With your jar file named something that makes sense for your application ( helloWorld in this case),
you can run the job using the jar file itself from the <project_home>/target directory. Listing 6-3 shows
an example of how to run the HelloWorld job you've been running up to now using the Java command.
Listing 6-3. Basic Call to CommandLineJobRunner Contained in helloWorld.jar
java -jar helloWorld.jar jobs/helloWorld.xml helloWorldJob
You pass two parameters in: the path to the job's configuration and the name of the job to run.
Using the -next parameter (from Chapter 4), as shown in Listing 6-4, invokes any configured
Listing 6-4. Using the -next Parameter
java -jar helloWorld.jar jobs/helloWorld.xml helloWorldJob -next
Although Table 6-1 shows seven parameters are available for CommandLineJobRunner , this chapter
only covers the four you have for now. Later in this chapter, you revisit CommandLineJobRunner and see
how to stop, abandon, and restart jobs with it. For now, you move on to the other job runner that Spring
Batch provides: JobRegistryBackgroundJobRunner .
JobRegistryBackgroundJobRunner actually isn't a job runner at all. You don't execute jobs through this
runner as you do CommandLineJobRunner . Instead, this class is intended to be used to bootstrap Spring
and build a JobRegistry for others to consume. In Chapter 5, you wrote your own version of a class that
has a similar function to bootstrap Spring and your jobs for the JMXJobRunner .
But you didn't have to write your own.
org.springframework.batch.core.launch.support.JobRegistryBackgroundJobRunner is a command-line
interface, like CommandLineJobRunner . However, instead of running a job that is specified, this job runner
takes a list of configuration files. Once the configuration files have been bootstrapped,
JobRegistryBackgroundJobRunner pauses until a key is pressed.
Let's look at an example of how this works. To start, back to the JMXJobRunner example from Chapter
5. Up to now, you've linked the job XML file ( <project_home>/src/main/resources/jobs/helloWorld.xml )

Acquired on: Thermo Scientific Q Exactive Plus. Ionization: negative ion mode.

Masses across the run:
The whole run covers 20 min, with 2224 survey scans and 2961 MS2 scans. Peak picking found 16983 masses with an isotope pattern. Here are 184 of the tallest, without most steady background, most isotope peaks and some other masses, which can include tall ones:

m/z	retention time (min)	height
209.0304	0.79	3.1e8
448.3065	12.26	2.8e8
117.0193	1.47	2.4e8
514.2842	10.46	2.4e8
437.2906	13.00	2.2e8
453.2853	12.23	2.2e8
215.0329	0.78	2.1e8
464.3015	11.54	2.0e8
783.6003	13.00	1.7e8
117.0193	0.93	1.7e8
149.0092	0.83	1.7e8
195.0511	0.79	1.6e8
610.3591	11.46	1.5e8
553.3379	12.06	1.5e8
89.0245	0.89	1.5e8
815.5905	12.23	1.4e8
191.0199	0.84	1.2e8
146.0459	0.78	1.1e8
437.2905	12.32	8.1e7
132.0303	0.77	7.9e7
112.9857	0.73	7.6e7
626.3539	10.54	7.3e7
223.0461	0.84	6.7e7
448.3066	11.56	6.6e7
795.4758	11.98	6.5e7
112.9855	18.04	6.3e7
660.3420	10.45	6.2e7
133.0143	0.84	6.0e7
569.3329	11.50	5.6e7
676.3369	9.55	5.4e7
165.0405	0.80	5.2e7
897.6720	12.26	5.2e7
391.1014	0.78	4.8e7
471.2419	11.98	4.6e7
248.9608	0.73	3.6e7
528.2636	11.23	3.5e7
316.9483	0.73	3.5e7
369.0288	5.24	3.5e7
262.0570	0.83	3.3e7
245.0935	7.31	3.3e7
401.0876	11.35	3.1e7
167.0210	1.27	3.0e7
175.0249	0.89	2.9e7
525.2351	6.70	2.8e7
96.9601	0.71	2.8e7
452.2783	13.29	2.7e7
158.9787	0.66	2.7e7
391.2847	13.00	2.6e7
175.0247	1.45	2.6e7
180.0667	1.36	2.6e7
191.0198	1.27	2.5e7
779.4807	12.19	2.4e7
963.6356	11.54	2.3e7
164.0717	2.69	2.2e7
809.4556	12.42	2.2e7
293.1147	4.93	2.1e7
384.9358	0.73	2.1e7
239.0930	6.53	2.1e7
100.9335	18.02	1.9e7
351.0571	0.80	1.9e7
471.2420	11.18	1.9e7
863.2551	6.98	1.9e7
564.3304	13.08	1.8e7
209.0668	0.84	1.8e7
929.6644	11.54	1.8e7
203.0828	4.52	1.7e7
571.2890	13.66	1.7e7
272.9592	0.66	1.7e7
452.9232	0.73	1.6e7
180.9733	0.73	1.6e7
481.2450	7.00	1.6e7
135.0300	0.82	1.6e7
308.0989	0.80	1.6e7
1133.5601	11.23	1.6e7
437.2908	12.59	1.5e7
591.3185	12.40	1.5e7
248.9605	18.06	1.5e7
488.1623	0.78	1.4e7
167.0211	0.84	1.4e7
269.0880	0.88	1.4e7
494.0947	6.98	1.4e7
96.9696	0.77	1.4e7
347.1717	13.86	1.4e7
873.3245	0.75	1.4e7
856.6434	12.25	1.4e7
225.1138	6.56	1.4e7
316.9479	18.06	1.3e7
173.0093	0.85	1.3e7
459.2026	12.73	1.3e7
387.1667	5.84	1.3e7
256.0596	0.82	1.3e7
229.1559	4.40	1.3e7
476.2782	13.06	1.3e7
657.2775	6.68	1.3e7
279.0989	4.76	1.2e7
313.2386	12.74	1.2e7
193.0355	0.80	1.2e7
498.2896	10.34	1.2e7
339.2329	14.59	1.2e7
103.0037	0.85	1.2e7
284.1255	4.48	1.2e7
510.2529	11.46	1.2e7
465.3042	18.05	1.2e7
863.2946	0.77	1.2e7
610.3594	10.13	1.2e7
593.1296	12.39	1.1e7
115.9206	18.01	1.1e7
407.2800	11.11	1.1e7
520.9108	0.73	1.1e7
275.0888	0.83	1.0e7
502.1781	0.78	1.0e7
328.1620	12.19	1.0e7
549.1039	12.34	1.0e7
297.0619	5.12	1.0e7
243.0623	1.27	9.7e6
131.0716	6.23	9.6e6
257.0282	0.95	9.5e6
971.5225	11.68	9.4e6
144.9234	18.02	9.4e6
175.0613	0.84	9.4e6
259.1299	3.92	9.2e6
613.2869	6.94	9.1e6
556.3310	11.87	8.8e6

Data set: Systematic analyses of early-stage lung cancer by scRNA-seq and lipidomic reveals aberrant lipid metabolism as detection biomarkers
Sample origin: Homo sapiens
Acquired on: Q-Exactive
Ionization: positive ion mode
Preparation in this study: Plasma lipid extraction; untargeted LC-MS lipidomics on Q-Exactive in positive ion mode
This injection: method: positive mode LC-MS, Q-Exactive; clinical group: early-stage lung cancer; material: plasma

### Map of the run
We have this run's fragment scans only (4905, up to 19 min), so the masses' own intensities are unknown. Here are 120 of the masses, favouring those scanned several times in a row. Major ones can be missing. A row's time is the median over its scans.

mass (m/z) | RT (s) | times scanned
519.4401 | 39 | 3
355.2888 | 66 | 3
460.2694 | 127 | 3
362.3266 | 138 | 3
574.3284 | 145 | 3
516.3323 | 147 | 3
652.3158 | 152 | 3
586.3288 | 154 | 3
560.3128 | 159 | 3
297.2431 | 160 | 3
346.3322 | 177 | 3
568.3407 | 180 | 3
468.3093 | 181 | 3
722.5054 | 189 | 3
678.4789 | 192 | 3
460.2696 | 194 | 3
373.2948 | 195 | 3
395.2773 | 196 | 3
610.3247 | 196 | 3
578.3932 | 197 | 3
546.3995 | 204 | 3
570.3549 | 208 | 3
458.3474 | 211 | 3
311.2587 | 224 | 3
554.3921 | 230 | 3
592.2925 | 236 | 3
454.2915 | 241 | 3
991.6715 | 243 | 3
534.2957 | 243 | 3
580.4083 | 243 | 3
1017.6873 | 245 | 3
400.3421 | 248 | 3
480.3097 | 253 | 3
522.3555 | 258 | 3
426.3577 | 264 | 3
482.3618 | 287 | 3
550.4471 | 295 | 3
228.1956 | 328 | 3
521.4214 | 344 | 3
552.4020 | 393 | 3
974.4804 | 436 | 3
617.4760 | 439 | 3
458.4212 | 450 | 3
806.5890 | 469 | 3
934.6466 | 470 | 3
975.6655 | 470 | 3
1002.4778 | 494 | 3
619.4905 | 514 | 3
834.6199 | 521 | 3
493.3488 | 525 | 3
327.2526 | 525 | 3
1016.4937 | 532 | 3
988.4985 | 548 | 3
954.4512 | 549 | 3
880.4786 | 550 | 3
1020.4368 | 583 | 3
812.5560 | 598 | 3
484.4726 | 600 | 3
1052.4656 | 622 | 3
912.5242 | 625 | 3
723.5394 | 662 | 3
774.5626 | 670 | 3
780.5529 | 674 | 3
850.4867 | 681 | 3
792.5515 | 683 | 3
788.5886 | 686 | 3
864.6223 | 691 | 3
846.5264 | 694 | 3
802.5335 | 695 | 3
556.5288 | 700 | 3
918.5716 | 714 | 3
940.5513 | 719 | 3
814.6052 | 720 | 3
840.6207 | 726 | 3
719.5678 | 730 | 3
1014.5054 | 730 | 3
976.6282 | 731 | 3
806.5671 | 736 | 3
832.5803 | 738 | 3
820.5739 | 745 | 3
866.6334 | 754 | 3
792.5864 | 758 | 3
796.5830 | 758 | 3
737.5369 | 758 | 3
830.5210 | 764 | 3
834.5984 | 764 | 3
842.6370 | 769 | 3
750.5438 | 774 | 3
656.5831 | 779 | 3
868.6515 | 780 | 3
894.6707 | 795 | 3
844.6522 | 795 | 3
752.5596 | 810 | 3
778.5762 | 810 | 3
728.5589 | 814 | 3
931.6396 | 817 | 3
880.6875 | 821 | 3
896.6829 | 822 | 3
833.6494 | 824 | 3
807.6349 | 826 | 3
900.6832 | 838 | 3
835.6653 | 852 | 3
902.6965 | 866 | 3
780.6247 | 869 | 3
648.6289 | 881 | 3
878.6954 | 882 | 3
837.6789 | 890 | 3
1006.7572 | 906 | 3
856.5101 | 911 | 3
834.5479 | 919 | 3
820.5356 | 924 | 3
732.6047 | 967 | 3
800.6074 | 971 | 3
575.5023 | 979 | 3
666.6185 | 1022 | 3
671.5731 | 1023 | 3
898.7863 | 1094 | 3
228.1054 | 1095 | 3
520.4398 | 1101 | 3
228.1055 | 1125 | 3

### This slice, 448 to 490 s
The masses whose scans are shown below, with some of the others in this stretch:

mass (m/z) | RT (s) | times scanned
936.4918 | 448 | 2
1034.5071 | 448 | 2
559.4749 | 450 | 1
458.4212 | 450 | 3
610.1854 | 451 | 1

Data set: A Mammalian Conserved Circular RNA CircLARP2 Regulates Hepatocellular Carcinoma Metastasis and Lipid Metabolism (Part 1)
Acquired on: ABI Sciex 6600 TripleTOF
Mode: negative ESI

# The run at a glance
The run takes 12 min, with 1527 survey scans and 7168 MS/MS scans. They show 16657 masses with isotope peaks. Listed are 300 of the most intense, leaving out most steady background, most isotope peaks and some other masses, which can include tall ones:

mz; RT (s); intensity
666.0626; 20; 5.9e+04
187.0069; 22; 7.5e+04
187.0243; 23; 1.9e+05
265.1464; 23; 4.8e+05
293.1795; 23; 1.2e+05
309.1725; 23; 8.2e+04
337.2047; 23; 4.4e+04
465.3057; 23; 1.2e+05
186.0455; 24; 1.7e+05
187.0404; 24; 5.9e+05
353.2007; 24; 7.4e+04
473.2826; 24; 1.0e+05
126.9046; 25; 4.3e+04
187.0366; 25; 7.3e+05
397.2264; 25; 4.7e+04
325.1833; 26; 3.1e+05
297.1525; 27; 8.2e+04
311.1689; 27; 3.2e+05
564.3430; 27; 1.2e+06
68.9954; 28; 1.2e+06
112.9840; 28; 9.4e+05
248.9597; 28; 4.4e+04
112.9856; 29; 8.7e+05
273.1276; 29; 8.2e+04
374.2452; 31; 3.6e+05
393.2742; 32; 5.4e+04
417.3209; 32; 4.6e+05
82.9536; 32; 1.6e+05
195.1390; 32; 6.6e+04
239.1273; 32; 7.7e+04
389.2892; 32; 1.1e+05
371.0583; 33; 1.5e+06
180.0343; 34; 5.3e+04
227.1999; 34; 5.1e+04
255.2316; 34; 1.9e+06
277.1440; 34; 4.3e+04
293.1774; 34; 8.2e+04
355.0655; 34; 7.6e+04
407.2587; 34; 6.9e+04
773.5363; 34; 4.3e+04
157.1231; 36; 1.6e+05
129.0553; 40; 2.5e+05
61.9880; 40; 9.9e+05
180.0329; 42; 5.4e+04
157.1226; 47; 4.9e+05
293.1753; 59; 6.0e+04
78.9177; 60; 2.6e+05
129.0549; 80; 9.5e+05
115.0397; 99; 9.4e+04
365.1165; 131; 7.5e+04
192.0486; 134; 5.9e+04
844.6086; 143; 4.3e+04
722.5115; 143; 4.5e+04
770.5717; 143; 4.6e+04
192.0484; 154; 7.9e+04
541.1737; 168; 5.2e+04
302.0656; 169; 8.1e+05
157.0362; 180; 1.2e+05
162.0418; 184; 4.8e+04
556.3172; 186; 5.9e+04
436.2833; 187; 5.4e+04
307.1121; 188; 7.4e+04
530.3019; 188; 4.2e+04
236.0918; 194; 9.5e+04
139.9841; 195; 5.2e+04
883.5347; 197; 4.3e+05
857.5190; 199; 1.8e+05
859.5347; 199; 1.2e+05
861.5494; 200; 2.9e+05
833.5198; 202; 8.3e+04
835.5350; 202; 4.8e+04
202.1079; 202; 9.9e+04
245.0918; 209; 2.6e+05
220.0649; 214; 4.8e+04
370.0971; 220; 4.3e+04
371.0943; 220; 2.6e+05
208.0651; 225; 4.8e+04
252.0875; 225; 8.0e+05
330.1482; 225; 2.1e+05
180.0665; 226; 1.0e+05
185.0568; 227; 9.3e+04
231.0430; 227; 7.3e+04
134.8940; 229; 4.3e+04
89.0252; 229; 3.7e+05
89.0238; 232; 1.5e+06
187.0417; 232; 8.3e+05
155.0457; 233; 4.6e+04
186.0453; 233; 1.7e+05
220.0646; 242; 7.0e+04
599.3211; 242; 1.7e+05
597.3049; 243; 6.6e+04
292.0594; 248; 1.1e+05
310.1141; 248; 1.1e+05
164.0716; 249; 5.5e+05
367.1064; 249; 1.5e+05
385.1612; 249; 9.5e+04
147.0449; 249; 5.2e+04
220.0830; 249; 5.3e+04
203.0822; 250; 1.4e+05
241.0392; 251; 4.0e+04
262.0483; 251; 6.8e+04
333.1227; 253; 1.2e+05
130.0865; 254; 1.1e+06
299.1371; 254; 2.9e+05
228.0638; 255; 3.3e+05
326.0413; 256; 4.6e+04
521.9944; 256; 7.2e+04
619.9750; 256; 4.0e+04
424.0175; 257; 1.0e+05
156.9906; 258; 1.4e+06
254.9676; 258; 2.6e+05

with the main or parent application context ( <project_home>/src/main/resources/launch-context.xml ).
When using a JobRegistry, however, this isn't typically the case. The reason is that when a JobRegistry is
loaded, the jobs aren't executed immediately. Instead, you load all possible jobs that can be executed
into a Map that so they can be launched at any time. To configure your job correctly, you need to remove
a single line: the import of the launch-context.xml file in the helloWorld.xml file. You do this to prevent a
circular reference. If you leave the reference to the launch-context.xml file in your helloWorld.xml file,
the JobRegistryBackgroundJobRunner will load launch-context.xml and then load the jobs in
helloWorld.xml . Because launch-context.xml is already loaded at that point, you don't want or need to
load it again.
The other modification you need to do is to remove the AutomaticJobRegistrar bean from launch-
context.xml . JobRegistryBackgroundJobRunner takes two parameters from the command line: a base
configuration (called the parent ) that contains all general components including things like the
JobRepository , JobLauncher , and so on; and a list of configuration files containing the jobs you want to
run. JobRegistryBackgroundJobRunner registers the jobs it finds in the configuration you pass, so there is
no need for AutomaticJobRegistrar .